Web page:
Have you heard the tale of two girls who were attacked by bears because they were menstruating? Or that if you're bitten by a snake, you should suck the venom out?
These myths became popular belief thanks to chatter between campers, popularized news stories and more.
Outdoors Events Near You
However, that doesn't mean they're true. In fact, none of these five commonly held beliefs are. Let's clear the air and debunk these urban myths.
Boil contaminated water for at least 10 minutes
It's important to consider what bugs, bacteria and viruses might be in the water you're grabbing from a trailside stream. However, there's no general rule for how many minutes you need to boil the water to get these pathogens out. Still, many outdoor enthusiasts refer to the 10-minute rule: boil for 10 minutes and it's safe for consumption.
In most cases, keeping it on the fire or your stove for one to two minutes after reaching 212 degrees fahrenheit—boiling point—you're safe. Go to CDC.gov for information on how to rid your water of specific, common pathogens.
Poison Ivy is contagious
You don't need to play the "Get away from me!" game when a friend brushes up against a poison ivy plant on the trail or near the campsite. What causes poison ivy to generate a rash is Urushiol, an oily resin that's found in the leaves, stems and roots of poison ivy.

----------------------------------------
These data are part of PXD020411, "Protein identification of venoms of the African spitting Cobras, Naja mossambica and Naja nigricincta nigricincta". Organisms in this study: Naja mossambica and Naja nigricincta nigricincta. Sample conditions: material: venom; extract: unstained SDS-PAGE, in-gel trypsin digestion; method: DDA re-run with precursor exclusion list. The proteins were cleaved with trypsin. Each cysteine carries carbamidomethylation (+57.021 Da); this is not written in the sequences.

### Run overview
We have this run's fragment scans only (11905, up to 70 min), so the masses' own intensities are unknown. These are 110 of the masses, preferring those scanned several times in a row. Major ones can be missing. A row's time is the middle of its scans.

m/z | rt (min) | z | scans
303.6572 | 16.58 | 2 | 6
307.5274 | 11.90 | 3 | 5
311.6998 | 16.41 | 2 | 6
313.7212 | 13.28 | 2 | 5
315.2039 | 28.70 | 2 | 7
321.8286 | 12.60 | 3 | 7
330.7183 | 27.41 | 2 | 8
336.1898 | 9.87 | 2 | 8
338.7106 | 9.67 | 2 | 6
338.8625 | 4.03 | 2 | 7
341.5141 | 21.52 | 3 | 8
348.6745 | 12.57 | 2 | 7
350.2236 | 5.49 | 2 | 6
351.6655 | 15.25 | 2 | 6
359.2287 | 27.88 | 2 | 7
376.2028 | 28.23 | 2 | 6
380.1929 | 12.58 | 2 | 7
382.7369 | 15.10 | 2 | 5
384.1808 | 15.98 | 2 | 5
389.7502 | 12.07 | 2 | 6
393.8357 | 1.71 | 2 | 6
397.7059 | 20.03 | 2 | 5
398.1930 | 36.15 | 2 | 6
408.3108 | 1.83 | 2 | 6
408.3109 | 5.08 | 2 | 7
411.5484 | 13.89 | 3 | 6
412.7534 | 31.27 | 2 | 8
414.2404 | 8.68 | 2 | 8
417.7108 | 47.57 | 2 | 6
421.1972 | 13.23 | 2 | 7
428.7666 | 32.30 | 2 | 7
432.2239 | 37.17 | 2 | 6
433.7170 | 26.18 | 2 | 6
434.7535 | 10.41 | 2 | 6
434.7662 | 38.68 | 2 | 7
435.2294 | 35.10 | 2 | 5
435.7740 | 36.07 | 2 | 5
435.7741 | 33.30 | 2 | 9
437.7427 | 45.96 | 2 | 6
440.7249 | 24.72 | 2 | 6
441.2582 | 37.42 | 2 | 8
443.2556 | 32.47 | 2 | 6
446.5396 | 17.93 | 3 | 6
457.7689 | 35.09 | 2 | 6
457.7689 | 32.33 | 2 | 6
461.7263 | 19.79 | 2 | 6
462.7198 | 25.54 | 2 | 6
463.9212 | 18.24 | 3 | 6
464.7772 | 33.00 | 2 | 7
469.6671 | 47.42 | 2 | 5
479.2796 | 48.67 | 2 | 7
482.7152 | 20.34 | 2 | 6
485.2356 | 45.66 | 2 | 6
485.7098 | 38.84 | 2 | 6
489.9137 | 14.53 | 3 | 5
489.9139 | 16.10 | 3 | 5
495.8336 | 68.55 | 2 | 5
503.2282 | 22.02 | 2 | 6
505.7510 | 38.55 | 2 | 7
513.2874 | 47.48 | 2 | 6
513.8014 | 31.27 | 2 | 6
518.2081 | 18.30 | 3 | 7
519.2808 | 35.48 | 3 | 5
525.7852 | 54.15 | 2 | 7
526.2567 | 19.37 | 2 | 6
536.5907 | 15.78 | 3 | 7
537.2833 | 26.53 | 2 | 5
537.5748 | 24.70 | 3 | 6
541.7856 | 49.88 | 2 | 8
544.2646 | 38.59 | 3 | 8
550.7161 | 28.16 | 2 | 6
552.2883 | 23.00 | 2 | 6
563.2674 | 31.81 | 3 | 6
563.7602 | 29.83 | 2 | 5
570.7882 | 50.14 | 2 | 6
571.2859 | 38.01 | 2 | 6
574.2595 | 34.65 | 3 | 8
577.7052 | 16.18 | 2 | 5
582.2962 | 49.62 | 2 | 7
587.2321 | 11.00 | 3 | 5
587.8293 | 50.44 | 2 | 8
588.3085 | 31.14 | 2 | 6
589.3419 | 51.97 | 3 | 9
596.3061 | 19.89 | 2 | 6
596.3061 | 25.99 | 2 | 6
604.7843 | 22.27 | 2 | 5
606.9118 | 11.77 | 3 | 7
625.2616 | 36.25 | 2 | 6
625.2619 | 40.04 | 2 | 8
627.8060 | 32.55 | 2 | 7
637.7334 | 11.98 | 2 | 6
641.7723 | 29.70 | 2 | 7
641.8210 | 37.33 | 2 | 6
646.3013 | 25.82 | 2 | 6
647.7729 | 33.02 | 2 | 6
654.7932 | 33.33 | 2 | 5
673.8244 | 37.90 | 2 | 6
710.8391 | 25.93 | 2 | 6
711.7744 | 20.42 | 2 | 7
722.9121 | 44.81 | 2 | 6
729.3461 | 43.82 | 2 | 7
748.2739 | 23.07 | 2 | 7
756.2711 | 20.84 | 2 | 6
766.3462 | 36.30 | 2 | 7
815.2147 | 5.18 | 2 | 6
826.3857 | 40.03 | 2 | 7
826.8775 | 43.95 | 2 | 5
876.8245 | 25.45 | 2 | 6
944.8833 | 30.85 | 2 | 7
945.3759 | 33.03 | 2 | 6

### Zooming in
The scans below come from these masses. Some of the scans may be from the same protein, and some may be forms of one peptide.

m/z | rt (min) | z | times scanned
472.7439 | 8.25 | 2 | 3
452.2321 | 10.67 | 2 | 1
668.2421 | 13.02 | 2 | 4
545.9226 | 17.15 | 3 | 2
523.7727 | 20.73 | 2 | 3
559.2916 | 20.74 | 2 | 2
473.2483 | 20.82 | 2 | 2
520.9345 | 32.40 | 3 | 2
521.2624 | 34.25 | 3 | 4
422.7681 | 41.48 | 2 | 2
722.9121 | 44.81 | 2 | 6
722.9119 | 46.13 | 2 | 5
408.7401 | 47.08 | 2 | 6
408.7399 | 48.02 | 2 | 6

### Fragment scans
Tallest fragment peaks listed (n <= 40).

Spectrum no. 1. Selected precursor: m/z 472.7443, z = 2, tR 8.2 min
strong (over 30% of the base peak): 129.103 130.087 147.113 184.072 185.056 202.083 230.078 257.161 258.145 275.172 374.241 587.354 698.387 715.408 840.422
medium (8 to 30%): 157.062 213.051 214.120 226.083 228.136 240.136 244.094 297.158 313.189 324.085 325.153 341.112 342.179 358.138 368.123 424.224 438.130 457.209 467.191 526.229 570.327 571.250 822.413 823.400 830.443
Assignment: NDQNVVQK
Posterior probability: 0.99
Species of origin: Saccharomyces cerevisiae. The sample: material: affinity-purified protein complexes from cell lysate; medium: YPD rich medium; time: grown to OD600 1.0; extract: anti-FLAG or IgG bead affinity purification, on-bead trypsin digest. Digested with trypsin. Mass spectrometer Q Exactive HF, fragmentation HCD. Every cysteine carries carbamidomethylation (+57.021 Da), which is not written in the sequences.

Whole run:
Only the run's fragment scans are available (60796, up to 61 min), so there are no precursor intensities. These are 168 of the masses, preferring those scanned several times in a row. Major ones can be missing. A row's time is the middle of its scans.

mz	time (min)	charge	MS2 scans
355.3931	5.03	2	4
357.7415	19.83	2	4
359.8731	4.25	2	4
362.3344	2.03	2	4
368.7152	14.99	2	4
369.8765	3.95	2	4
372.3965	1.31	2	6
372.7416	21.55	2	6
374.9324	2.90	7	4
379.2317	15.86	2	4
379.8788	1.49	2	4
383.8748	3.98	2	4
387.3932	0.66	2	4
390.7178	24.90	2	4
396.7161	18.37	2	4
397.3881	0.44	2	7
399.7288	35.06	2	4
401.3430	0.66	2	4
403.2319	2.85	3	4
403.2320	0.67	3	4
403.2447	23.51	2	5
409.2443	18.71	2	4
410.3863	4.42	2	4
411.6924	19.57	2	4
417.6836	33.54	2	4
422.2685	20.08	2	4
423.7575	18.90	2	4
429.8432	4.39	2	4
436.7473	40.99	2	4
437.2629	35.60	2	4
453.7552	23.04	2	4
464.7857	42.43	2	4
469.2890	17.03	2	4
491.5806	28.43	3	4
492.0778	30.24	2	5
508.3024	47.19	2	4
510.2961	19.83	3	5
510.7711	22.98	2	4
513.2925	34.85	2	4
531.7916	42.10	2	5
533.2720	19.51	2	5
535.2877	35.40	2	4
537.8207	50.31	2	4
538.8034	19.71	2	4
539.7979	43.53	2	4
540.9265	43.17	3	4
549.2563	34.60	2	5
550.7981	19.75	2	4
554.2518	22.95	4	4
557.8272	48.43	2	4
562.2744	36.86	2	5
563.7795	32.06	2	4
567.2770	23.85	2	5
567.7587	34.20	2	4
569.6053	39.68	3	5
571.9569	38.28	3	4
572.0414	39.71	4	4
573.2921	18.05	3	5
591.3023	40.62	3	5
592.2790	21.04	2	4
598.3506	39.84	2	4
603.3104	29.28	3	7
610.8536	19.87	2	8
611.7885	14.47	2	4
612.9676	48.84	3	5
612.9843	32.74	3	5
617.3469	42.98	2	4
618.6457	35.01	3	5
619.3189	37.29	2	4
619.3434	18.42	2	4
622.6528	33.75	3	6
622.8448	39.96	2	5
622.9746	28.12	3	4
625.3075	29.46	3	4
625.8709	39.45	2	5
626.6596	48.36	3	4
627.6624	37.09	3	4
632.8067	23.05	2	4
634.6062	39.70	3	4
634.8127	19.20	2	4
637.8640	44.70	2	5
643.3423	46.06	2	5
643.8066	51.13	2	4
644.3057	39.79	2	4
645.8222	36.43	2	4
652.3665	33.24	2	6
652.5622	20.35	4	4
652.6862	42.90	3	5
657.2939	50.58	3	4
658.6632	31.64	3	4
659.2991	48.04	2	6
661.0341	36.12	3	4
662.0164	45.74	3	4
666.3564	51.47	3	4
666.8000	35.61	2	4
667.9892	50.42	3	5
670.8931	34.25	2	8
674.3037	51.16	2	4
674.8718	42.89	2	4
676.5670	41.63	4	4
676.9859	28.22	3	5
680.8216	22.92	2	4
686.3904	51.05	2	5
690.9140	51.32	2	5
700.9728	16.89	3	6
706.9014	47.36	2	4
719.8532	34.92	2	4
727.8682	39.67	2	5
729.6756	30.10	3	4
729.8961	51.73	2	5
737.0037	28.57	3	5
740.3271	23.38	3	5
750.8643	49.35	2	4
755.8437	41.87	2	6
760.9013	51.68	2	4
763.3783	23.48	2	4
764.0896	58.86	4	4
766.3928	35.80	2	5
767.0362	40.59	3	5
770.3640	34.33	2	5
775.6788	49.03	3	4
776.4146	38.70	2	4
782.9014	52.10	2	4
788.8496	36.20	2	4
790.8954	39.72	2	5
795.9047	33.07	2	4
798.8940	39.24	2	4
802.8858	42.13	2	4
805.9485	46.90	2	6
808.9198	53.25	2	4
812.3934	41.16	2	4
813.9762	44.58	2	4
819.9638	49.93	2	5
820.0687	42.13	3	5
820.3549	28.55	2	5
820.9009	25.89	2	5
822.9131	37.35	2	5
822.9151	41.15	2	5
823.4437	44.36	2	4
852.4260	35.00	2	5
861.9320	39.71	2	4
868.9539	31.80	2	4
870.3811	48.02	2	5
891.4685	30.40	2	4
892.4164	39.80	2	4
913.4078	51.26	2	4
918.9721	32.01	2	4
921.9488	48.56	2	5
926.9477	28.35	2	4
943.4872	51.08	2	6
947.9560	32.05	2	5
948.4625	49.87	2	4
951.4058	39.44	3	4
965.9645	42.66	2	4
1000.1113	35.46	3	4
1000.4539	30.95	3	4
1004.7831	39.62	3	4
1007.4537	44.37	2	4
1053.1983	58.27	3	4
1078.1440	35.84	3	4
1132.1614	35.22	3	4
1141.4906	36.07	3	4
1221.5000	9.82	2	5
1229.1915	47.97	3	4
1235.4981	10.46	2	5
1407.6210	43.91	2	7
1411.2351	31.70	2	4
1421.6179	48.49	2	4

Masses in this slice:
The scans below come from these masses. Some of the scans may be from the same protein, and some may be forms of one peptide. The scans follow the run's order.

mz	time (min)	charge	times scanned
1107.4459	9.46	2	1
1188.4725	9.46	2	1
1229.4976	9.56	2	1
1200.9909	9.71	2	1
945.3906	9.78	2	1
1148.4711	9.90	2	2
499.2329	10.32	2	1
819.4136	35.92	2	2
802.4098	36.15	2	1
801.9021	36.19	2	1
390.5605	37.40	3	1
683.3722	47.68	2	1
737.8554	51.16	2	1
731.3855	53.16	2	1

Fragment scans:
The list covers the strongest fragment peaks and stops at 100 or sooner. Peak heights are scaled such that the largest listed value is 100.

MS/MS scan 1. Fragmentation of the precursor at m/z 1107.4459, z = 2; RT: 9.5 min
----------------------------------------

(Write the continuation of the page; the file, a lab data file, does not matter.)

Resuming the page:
The only way poison ivy would be contagious is if the oil stays on the skin and comes into contact with another person. The rash itself is not contagious. If you think you've come into contact with poison ivy, change your clothes, wash body parts that may have touched it, and tell your friends that this is an urban myth and nothing more.
Bears are attracted to menstruation
In 1967, two women were attacked and killed by grizzly bears in Glacier National Park, Montana. This started the 50-year-old urban myth that bears are attracted to mensuration; one of the two girls was on her period and the other was carrying tampons.
After several studies and experiments, bear experts have confirmed that grizzly bears and black bears have no interest in menstruating women, nor are any bear attacks linked to women and their periods. If you're still not convinced, get all the details on one of the most popular studies.